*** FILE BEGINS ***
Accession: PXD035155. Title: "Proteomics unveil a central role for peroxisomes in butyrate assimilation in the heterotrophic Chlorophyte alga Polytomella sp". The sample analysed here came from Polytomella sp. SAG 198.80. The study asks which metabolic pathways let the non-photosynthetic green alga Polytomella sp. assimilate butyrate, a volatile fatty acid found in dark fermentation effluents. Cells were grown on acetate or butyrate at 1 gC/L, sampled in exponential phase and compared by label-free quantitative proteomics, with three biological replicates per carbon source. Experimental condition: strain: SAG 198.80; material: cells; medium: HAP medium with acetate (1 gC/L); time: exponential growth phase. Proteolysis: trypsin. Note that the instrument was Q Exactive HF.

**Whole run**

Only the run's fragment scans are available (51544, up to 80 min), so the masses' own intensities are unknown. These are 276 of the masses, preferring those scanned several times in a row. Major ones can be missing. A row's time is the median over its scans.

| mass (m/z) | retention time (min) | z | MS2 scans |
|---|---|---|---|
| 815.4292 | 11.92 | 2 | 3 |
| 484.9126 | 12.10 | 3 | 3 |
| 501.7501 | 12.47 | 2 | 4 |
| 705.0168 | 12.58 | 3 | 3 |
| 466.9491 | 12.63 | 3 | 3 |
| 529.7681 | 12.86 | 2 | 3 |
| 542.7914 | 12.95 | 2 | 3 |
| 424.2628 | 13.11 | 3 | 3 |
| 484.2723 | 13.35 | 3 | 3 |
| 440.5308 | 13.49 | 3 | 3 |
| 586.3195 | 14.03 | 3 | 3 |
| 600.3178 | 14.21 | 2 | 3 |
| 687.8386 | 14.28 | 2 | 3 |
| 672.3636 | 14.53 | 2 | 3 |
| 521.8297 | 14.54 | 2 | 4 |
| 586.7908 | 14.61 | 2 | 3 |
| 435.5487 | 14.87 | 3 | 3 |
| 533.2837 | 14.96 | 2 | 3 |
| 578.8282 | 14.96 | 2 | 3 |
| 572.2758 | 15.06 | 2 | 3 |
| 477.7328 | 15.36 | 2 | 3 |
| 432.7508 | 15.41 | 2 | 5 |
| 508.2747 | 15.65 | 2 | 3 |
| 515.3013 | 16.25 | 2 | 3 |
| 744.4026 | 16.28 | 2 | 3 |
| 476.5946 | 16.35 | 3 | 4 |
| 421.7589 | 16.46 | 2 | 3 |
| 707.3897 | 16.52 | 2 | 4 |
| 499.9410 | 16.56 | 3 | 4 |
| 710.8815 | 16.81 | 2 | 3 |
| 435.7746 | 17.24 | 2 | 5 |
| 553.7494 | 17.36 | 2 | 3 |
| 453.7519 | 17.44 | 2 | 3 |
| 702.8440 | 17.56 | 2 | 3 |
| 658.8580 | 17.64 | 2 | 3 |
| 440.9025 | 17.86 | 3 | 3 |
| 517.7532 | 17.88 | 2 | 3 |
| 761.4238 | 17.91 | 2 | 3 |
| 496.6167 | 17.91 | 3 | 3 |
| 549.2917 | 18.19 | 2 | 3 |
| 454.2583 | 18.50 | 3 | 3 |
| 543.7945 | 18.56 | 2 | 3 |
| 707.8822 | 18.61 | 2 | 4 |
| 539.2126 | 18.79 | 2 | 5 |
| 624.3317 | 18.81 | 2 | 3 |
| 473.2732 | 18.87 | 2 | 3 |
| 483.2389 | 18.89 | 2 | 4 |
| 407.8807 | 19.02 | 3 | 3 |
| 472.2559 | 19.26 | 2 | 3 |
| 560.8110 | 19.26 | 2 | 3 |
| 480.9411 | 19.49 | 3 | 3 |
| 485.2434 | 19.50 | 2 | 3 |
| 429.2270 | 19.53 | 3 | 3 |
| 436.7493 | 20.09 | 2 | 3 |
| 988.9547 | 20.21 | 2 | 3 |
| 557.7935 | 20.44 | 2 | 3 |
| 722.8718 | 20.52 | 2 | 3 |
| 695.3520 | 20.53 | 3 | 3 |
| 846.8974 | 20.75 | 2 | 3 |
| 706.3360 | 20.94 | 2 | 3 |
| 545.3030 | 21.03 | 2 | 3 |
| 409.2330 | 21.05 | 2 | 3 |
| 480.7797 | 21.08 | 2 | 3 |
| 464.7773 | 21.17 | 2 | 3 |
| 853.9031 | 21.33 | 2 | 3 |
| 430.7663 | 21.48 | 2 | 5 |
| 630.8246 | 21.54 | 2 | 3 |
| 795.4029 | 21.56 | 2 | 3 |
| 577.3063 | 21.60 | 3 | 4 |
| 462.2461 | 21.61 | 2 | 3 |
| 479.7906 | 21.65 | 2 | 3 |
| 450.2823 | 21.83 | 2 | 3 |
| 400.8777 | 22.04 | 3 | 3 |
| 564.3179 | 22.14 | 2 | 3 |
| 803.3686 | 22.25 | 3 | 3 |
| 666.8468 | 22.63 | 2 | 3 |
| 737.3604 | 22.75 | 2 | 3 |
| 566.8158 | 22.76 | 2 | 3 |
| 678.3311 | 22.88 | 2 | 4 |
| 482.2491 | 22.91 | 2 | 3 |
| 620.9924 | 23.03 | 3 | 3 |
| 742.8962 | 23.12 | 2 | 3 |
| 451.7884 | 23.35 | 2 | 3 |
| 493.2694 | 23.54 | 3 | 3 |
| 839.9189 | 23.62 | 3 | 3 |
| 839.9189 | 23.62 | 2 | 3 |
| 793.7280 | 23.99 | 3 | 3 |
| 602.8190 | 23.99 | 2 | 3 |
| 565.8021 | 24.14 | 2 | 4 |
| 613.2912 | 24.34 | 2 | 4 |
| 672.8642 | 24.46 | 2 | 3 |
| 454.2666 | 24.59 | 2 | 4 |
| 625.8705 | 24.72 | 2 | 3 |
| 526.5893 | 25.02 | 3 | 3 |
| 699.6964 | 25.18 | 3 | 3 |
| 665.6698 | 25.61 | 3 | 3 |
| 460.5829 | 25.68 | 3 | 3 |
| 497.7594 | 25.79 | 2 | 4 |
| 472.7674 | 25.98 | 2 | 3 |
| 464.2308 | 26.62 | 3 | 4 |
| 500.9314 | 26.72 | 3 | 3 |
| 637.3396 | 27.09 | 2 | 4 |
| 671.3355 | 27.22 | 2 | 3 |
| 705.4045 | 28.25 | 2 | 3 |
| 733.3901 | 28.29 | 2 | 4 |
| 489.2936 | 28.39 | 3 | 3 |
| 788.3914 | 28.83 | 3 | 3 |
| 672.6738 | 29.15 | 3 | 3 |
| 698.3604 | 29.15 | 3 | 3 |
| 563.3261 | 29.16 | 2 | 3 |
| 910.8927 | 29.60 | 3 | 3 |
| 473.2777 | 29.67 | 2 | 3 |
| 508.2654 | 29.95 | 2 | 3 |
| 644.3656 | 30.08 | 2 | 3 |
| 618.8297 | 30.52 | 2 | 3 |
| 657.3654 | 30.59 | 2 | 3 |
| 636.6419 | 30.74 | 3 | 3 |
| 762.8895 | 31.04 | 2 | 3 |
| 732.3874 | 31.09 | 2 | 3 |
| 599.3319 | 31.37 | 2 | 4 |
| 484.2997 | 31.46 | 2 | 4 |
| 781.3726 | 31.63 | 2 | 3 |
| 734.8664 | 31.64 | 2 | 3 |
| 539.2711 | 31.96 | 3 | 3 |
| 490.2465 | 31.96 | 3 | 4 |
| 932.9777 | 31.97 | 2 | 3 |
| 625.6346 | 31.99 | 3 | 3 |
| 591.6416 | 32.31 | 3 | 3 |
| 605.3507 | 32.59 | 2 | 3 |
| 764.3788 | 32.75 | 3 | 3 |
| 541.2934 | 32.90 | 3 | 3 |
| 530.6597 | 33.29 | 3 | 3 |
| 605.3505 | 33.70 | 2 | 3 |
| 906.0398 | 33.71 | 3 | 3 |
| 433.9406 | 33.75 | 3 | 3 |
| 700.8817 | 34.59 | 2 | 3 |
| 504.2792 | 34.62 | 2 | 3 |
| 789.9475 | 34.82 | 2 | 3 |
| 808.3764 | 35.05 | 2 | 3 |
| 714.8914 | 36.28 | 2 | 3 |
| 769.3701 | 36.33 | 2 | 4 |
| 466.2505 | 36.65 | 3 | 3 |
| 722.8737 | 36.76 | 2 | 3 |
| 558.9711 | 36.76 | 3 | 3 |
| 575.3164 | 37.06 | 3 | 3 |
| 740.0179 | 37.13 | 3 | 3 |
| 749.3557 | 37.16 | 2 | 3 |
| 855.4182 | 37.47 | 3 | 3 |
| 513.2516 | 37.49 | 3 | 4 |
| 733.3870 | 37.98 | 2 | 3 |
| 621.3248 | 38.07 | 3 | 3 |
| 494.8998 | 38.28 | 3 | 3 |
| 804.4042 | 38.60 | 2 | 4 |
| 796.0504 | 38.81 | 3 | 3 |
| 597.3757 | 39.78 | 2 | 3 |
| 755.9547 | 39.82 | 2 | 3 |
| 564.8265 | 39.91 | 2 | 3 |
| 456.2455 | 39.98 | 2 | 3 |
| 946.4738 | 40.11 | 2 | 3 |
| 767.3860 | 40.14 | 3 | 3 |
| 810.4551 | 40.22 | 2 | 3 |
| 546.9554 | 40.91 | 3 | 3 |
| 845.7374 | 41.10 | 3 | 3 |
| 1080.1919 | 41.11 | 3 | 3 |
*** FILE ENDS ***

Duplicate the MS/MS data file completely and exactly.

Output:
Accession: PXD035155. Title: "Proteomics unveil a central role for peroxisomes in butyrate assimilation in the heterotrophic Chlorophyte alga Polytomella sp". The sample analysed here came from Polytomella sp. SAG 198.80. The study asks which metabolic pathways let the non-photosynthetic green alga Polytomella sp. assimilate butyrate, a volatile fatty acid found in dark fermentation effluents. Cells were grown on acetate or butyrate at 1 gC/L, sampled in exponential phase and compared by label-free quantitative proteomics, with three biological replicates per carbon source. Experimental condition: strain: SAG 198.80; material: cells; medium: HAP medium with acetate (1 gC/L); time: exponential growth phase. Proteolysis: trypsin. Note that the instrument was Q Exactive HF.

**Whole run**

Only the run's fragment scans are available (51544, up to 80 min), so the masses' own intensities are unknown. These are 276 of the masses, preferring those scanned several times in a row. Major ones can be missing. A row's time is the median over its scans.

| mass (m/z) | retention time (min) | z | MS2 scans |
|---|---|---|---|
| 815.4292 | 11.92 | 2 | 3 |
| 484.9126 | 12.10 | 3 | 3 |
| 501.7501 | 12.47 | 2 | 4 |
| 705.0168 | 12.58 | 3 | 3 |
| 466.9491 | 12.63 | 3 | 3 |
| 529.7681 | 12.86 | 2 | 3 |
| 542.7914 | 12.95 | 2 | 3 |
| 424.2628 | 13.11 | 3 | 3 |
| 484.2723 | 13.35 | 3 | 3 |
| 440.5308 | 13.49 | 3 | 3 |
| 586.3195 | 14.03 | 3 | 3 |
| 600.3178 | 14.21 | 2 | 3 |
| 687.8386 | 14.28 | 2 | 3 |
| 672.3636 | 14.53 | 2 | 3 |
| 521.8297 | 14.54 | 2 | 4 |
| 586.7908 | 14.61 | 2 | 3 |
| 435.5487 | 14.87 | 3 | 3 |
| 533.2837 | 14.96 | 2 | 3 |
| 578.8282 | 14.96 | 2 | 3 |
| 572.2758 | 15.06 | 2 | 3 |
| 477.7328 | 15.36 | 2 | 3 |
| 432.7508 | 15.41 | 2 | 5 |
| 508.2747 | 15.65 | 2 | 3 |
| 515.3013 | 16.25 | 2 | 3 |
| 744.4026 | 16.28 | 2 | 3 |
| 476.5946 | 16.35 | 3 | 4 |
| 421.7589 | 16.46 | 2 | 3 |
| 707.3897 | 16.52 | 2 | 4 |
| 499.9410 | 16.56 | 3 | 4 |
| 710.8815 | 16.81 | 2 | 3 |
| 435.7746 | 17.24 | 2 | 5 |
| 553.7494 | 17.36 | 2 | 3 |
| 453.7519 | 17.44 | 2 | 3 |
| 702.8440 | 17.56 | 2 | 3 |
| 658.8580 | 17.64 | 2 | 3 |
| 440.9025 | 17.86 | 3 | 3 |
| 517.7532 | 17.88 | 2 | 3 |
| 761.4238 | 17.91 | 2 | 3 |
| 496.6167 | 17.91 | 3 | 3 |
| 549.2917 | 18.19 | 2 | 3 |
| 454.2583 | 18.50 | 3 | 3 |
| 543.7945 | 18.56 | 2 | 3 |
| 707.8822 | 18.61 | 2 | 4 |
| 539.2126 | 18.79 | 2 | 5 |
| 624.3317 | 18.81 | 2 | 3 |
| 473.2732 | 18.87 | 2 | 3 |
| 483.2389 | 18.89 | 2 | 4 |
| 407.8807 | 19.02 | 3 | 3 |
| 472.2559 | 19.26 | 2 | 3 |
| 560.8110 | 19.26 | 2 | 3 |
| 480.9411 | 19.49 | 3 | 3 |
| 485.2434 | 19.50 | 2 | 3 |
| 429.2270 | 19.53 | 3 | 3 |
| 436.7493 | 20.09 | 2 | 3 |
| 988.9547 | 20.21 | 2 | 3 |
| 557.7935 | 20.44 | 2 | 3 |
| 722.8718 | 20.52 | 2 | 3 |
| 695.3520 | 20.53 | 3 | 3 |
| 846.8974 | 20.75 | 2 | 3 |
| 706.3360 | 20.94 | 2 | 3 |
| 545.3030 | 21.03 | 2 | 3 |
| 409.2330 | 21.05 | 2 | 3 |
| 480.7797 | 21.08 | 2 | 3 |
| 464.7773 | 21.17 | 2 | 3 |
| 853.9031 | 21.33 | 2 | 3 |
| 430.7663 | 21.48 | 2 | 5 |
| 630.8246 | 21.54 | 2 | 3 |
| 795.4029 | 21.56 | 2 | 3 |
| 577.3063 | 21.60 | 3 | 4 |
| 462.2461 | 21.61 | 2 | 3 |
| 479.7906 | 21.65 | 2 | 3 |
| 450.2823 | 21.83 | 2 | 3 |
| 400.8777 | 22.04 | 3 | 3 |
| 564.3179 | 22.14 | 2 | 3 |
| 803.3686 | 22.25 | 3 | 3 |
| 666.8468 | 22.63 | 2 | 3 |
| 737.3604 | 22.75 | 2 | 3 |
| 566.8158 | 22.76 | 2 | 3 |
| 678.3311 | 22.88 | 2 | 4 |
| 482.2491 | 22.91 | 2 | 3 |
| 620.9924 | 23.03 | 3 | 3 |
| 742.8962 | 23.12 | 2 | 3 |
| 451.7884 | 23.35 | 2 | 3 |
| 493.2694 | 23.54 | 3 | 3 |
| 839.9189 | 23.62 | 3 | 3 |
| 839.9189 | 23.62 | 2 | 3 |
| 793.7280 | 23.99 | 3 | 3 |
| 602.8190 | 23.99 | 2 | 3 |
| 565.8021 | 24.14 | 2 | 4 |
| 613.2912 | 24.34 | 2 | 4 |
| 672.8642 | 24.46 | 2 | 3 |
| 454.2666 | 24.59 | 2 | 4 |
| 625.8705 | 24.72 | 2 | 3 |
| 526.5893 | 25.02 | 3 | 3 |
| 699.6964 | 25.18 | 3 | 3 |
| 665.6698 | 25.61 | 3 | 3 |
| 460.5829 | 25.68 | 3 | 3 |
| 497.7594 | 25.79 | 2 | 4 |
| 472.7674 | 25.98 | 2 | 3 |
| 464.2308 | 26.62 | 3 | 4 |
| 500.9314 | 26.72 | 3 | 3 |
| 637.3396 | 27.09 | 2 | 4 |
| 671.3355 | 27.22 | 2 | 3 |
| 705.4045 | 28.25 | 2 | 3 |
| 733.3901 | 28.29 | 2 | 4 |
| 489.2936 | 28.39 | 3 | 3 |
| 788.3914 | 28.83 | 3 | 3 |
| 672.6738 | 29.15 | 3 | 3 |
| 698.3604 | 29.15 | 3 | 3 |
| 563.3261 | 29.16 | 2 | 3 |
| 910.8927 | 29.60 | 3 | 3 |
| 473.2777 | 29.67 | 2 | 3 |
| 508.2654 | 29.95 | 2 | 3 |
| 644.3656 | 30.08 | 2 | 3 |
| 618.8297 | 30.52 | 2 | 3 |
| 657.3654 | 30.59 | 2 | 3 |
| 636.6419 | 30.74 | 3 | 3 |
| 762.8895 | 31.04 | 2 | 3 |
| 732.3874 | 31.09 | 2 | 3 |
| 599.3319 | 31.37 | 2 | 4 |
| 484.2997 | 31.46 | 2 | 4 |
| 781.3726 | 31.63 | 2 | 3 |
| 734.8664 | 31.64 | 2 | 3 |
| 539.2711 | 31.96 | 3 | 3 |
| 490.2465 | 31.96 | 3 | 4 |
| 932.9777 | 31.97 | 2 | 3 |
| 625.6346 | 31.99 | 3 | 3 |
| 591.6416 | 32.31 | 3 | 3 |
| 605.3507 | 32.59 | 2 | 3 |
| 764.3788 | 32.75 | 3 | 3 |
| 541.2934 | 32.90 | 3 | 3 |
| 530.6597 | 33.29 | 3 | 3 |
| 605.3505 | 33.70 | 2 | 3 |
| 906.0398 | 33.71 | 3 | 3 |
| 433.9406 | 33.75 | 3 | 3 |
| 700.8817 | 34.59 | 2 | 3 |
| 504.2792 | 34.62 | 2 | 3 |
| 789.9475 | 34.82 | 2 | 3 |
| 808.3764 | 35.05 | 2 | 3 |
| 714.8914 | 36.28 | 2 | 3 |
| 769.3701 | 36.33 | 2 | 4 |
| 466.2505 | 36.65 | 3 | 3 |
| 722.8737 | 36.76 | 2 | 3 |
| 558.9711 | 36.76 | 3 | 3 |
| 575.3164 | 37.06 | 3 | 3 |
| 740.0179 | 37.13 | 3 | 3 |
| 749.3557 | 37.16 | 2 | 3 |
| 855.4182 | 37.47 | 3 | 3 |
| 513.2516 | 37.49 | 3 | 4 |
| 733.3870 | 37.98 | 2 | 3 |
| 621.3248 | 38.07 | 3 | 3 |
| 494.8998 | 38.28 | 3 | 3 |
| 804.4042 | 38.60 | 2 | 4 |
| 796.0504 | 38.81 | 3 | 3 |
| 597.3757 | 39.78 | 2 | 3 |
| 755.9547 | 39.82 | 2 | 3 |
| 564.8265 | 39.91 | 2 | 3 |
| 456.2455 | 39.98 | 2 | 3 |
| 946.4738 | 40.11 | 2 | 3 |
| 767.3860 | 40.14 | 3 | 3 |
| 810.4551 | 40.22 | 2 | 3 |
| 546.9554 | 40.91 | 3 | 3 |
| 845.7374 | 41.10 | 3 | 3 |
| 1080.1919 | 41.11 | 3 | 3 |